How much would you pay for an offshore tax haven in the Cayman Islands? Without the slightest hint of irony, Paolo Cirio says he’ll sell you one for 99 cents.

Cirio isn't a troll — he's more what you might call an information performance artist. His works, like "Face to Facebook," which "stole" public profile pictures and then posted them onto a fake dating website, borrow heavily from the realm of PR sensationalism. And for good reason: like renowned culture-jamming provocateurs The Yes Men, his almost-plausible schemes, no matter how absurd or exaggerated, always seem to illuminate something critical about privacy, politics, and the way we look at data as it exists within different contexts.

His latest provocation is Loophole For All, a website which claims to have hijacked the identities of tax-dodging corporations registered anonymously in the Cayman Islands. Visitors are invited to "steal" companies' accounts through official-looking certificates, sold for a measly 99 cents in something Cirio describes as democratizing the art of corporate tax fraud. Thoroughly researched, the scheme leaves behind a trail of questions. After all, why can't normal people exploit the same loopholes that allow multinational corporations to pilfer billions from government coffers? Like any good fiction writer, Cirio tells lies to reveal the truth. But instead of the printed page, his medium is the internet itself.

"These days the truth doesn't produce any change."

"I feel that these days the truth doesn't produce any change. People tend to adapt to injustice and absurdity," Cirio tells The Verge in an email. "However, when concrete reality arrives, it is tough and it hurts — like a hurricane flooding your house, or working just to service your debt or discovering your privacy no longer exists." At a time when Wikileaks infodumps already make massive caches of government secrets readily available, Cirio’s goal is not just to produce raw data but to "simulate that shock of the concrete apparition of the truth before people get hurt for real."

In this case, the "hurt" is very real, though largely unseen. Offshore tax havens are one of the most insidious tools in today's global economy, and their use has increased exponentially over the past decade. 83 of the Fortune 100 companies in the US currently rely on them, masking banks and multinational corporations like Barclays, Apple, and Facebook from regulators, in many cases allowing them to avoid taxation entirely (Google, for one, avoided a record-breaking $2 billion in taxes last year by moving funds through a shell company in Bermuda).

Loophole4all

As such, these offshore centers play a key role in the budget sequesters and austerity measures that threaten the well-being of citizens in Europe and the United States — in 2011, a report from the Tax Justice Network estimated that illegal tax evasion had cost 145 countries (comprising 98% of the world's GDP) a total of $3.1 trillion. As a result, multinationals like Shell Oil devastate the environments and local economies of the developing countries they're based in with virtually no obligation to compensate for the mess.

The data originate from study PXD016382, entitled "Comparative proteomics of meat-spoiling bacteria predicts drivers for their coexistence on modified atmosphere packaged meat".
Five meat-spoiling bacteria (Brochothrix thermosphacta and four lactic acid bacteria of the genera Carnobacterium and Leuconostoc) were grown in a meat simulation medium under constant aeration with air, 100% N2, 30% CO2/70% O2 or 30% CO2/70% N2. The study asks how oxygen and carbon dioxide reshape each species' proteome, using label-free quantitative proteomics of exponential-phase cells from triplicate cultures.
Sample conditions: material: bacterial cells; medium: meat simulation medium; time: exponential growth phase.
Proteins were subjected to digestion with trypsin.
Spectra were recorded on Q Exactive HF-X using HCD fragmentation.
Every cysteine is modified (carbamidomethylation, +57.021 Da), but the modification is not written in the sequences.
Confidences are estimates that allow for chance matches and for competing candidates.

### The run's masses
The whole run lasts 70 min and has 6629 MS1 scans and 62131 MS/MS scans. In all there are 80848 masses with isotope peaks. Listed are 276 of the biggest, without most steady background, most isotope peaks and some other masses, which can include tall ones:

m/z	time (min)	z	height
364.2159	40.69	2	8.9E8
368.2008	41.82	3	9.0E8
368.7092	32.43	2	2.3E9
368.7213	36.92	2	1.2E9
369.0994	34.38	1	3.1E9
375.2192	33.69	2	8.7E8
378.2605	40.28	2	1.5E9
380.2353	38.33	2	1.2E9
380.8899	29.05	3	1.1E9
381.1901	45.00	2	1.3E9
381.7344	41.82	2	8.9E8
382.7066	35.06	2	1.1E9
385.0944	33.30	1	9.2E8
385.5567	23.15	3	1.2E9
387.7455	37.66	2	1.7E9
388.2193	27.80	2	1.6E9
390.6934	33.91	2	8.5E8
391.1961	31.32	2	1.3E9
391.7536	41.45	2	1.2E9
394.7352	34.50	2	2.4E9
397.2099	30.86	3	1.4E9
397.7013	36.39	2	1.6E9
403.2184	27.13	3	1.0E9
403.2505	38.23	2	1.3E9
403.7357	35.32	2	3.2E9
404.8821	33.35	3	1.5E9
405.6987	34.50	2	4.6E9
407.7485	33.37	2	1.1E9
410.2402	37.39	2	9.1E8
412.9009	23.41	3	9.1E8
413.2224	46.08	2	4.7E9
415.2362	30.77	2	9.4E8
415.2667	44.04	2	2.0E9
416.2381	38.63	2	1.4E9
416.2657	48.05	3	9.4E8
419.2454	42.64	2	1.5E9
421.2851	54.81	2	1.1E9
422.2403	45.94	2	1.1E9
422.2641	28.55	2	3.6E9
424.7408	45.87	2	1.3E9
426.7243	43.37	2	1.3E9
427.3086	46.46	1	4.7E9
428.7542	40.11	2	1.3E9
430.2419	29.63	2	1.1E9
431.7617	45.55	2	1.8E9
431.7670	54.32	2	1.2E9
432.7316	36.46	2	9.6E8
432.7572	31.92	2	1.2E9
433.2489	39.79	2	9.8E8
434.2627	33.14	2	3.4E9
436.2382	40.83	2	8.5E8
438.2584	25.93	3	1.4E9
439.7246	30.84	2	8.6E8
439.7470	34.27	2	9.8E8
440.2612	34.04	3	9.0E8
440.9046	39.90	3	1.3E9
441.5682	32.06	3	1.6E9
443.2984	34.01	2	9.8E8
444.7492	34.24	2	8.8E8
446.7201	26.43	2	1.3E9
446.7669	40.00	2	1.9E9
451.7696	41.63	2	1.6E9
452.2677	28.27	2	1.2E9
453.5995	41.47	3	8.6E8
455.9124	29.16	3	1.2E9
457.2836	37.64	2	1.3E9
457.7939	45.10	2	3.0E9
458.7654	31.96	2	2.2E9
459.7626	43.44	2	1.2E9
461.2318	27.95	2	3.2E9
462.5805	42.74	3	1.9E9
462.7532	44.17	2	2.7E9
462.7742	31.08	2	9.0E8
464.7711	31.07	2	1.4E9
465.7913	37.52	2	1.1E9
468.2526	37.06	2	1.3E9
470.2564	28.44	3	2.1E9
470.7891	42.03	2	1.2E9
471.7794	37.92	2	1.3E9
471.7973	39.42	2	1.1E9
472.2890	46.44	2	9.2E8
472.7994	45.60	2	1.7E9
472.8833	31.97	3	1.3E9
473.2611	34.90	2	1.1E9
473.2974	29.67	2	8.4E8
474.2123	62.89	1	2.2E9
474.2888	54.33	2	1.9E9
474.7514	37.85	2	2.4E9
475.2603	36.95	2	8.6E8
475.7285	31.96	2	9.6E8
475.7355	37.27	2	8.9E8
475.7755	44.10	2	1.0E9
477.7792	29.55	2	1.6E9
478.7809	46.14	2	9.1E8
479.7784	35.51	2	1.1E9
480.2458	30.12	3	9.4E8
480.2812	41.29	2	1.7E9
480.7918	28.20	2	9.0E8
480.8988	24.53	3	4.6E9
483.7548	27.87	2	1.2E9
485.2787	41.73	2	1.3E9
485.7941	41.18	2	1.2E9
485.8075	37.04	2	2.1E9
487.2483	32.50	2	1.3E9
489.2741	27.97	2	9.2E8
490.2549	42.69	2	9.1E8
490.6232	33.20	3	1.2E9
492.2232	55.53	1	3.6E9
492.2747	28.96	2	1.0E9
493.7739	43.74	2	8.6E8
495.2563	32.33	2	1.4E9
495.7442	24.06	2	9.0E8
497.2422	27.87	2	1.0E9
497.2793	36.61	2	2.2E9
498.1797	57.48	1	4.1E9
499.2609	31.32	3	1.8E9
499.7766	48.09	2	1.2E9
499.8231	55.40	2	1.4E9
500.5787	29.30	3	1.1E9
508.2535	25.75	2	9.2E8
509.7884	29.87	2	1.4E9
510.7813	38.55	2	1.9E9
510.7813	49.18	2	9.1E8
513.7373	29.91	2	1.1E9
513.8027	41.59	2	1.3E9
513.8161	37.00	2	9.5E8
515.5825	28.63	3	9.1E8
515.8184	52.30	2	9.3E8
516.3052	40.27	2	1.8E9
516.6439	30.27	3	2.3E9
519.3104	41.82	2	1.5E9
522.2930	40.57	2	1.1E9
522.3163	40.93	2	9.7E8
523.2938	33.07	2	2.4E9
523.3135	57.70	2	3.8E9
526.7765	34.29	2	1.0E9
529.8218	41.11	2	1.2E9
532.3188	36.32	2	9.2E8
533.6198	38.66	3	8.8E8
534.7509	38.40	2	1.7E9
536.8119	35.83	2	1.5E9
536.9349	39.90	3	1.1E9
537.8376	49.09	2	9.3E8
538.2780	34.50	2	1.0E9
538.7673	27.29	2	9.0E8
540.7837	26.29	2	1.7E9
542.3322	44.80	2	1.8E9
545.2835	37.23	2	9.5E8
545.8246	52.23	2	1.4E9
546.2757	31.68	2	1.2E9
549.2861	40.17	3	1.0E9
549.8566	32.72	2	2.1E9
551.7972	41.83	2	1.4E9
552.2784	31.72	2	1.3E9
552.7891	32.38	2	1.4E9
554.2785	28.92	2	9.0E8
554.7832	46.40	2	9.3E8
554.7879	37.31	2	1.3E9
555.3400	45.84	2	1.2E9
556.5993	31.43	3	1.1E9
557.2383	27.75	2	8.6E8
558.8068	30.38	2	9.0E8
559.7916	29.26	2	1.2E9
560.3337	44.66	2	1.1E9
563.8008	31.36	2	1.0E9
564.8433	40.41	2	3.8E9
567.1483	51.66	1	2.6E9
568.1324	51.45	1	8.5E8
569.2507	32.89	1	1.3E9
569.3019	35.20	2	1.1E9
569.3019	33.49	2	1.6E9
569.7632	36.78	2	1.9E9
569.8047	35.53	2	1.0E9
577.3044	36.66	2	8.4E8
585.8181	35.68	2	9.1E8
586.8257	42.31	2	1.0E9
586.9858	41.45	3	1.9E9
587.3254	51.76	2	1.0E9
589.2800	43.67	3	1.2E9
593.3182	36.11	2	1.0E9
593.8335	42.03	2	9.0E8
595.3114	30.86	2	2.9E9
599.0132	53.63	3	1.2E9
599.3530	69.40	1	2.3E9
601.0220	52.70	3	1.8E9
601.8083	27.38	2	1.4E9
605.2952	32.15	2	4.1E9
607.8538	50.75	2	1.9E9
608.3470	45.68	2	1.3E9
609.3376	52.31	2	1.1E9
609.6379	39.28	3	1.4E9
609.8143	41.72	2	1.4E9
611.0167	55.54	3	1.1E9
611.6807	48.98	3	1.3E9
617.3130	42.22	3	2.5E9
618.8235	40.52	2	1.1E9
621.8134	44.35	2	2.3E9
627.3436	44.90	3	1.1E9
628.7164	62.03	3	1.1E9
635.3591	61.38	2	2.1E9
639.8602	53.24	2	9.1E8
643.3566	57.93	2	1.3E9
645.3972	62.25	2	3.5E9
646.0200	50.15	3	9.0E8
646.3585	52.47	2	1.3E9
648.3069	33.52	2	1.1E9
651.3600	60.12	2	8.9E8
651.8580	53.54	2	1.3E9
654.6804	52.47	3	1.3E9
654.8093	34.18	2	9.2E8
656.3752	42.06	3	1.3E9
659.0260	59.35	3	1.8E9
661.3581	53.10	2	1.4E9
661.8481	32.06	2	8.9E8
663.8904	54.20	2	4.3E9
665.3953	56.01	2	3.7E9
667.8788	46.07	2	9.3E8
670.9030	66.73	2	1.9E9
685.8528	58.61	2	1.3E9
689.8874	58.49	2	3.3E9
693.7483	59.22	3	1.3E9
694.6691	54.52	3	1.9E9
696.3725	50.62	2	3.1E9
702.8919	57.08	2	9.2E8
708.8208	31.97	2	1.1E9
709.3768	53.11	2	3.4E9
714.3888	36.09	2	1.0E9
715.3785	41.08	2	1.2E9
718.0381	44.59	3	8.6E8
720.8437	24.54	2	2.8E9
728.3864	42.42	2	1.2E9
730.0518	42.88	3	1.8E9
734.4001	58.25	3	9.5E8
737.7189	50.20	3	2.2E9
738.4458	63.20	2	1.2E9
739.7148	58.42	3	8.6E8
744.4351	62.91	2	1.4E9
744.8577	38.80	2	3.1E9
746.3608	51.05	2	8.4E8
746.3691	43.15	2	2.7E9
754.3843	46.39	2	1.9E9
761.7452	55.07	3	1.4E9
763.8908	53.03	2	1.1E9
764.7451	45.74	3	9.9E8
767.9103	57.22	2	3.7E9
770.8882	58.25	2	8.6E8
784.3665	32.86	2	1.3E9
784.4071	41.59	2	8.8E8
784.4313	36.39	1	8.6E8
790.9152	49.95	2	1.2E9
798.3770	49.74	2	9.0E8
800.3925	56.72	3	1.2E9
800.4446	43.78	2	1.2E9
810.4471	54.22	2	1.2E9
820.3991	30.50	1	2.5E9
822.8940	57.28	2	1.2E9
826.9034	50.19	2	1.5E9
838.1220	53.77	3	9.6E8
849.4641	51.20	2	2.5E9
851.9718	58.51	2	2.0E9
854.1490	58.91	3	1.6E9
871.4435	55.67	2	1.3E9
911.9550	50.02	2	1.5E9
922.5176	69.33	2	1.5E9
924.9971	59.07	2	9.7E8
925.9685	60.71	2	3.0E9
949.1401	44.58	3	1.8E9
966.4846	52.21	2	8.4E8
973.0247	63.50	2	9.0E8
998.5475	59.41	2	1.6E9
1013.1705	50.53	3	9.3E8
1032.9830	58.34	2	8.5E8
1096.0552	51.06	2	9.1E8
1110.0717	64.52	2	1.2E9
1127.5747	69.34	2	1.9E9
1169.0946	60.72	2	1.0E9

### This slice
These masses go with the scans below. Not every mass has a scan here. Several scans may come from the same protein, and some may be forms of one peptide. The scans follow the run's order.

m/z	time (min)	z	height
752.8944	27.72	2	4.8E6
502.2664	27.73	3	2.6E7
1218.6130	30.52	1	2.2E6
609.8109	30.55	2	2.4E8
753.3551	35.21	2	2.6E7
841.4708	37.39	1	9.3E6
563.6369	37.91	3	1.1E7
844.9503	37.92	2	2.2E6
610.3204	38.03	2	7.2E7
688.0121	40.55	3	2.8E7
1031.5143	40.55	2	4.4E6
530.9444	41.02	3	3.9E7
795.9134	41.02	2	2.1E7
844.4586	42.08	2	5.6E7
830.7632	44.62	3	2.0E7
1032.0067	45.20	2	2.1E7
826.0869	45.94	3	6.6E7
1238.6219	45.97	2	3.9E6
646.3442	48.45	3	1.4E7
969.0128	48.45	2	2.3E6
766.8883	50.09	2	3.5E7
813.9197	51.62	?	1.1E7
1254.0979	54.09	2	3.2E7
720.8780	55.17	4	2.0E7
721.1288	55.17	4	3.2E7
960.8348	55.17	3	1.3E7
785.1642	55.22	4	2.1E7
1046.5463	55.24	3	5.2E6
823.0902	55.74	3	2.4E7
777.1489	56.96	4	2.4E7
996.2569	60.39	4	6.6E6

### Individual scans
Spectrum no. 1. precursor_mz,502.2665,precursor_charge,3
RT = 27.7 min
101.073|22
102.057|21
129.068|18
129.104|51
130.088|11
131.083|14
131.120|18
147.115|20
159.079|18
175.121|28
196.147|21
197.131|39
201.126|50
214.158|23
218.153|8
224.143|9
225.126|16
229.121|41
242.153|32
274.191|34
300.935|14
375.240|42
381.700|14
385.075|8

"Outdated laws and means of legislating are outstripped by technological development."

"I found it interesting that some of those offshore centers are hubs of the global trade but in terms of legislation and governmental infrastructure, basically in the Middle Ages," says Cirio. "The world is always changing faster because of the development of technology and connectivity, but global governance is slow and unprepared. That is the origin of most legal loopholes today. We see the same situation with privacy and copyright issues, where outdated laws and means of legislating are outstripped by technological development."

Cirio's own plot, however, was short-lived. The Cayman Islands' corporate registrar issued a press release a few days later, reassuring the media that there had been "no interference" with their online registry system — even before, a look at their website shows that the data Cirio claimed was public-facing, copied and pasted onto the false certificates. But for Cirio's purposes, the deception is more of a political demonstration. His stunts serve to bathe a larger injustice in the harsh light of day, and in doing so, reveal the raw power of information simply by shifting it from one setting to another.

Cirio's mock certificates, 200,000 in total, may not actually entitle you to tax-free lifestyle. But as part of the project's physical installation, they’re part of the fiction he has created, meant to produce awareness and give materiality to the shock that sometimes comes when data suddenly changes places. "People still get confused about the value of information when it's on a screen, on the Internet, or distributed in unexpected way," says Cirio. "Sometimes it’s underestimated, sometimes it’s overestimated. But the reaction is just as important as showing what is invisible to common perception."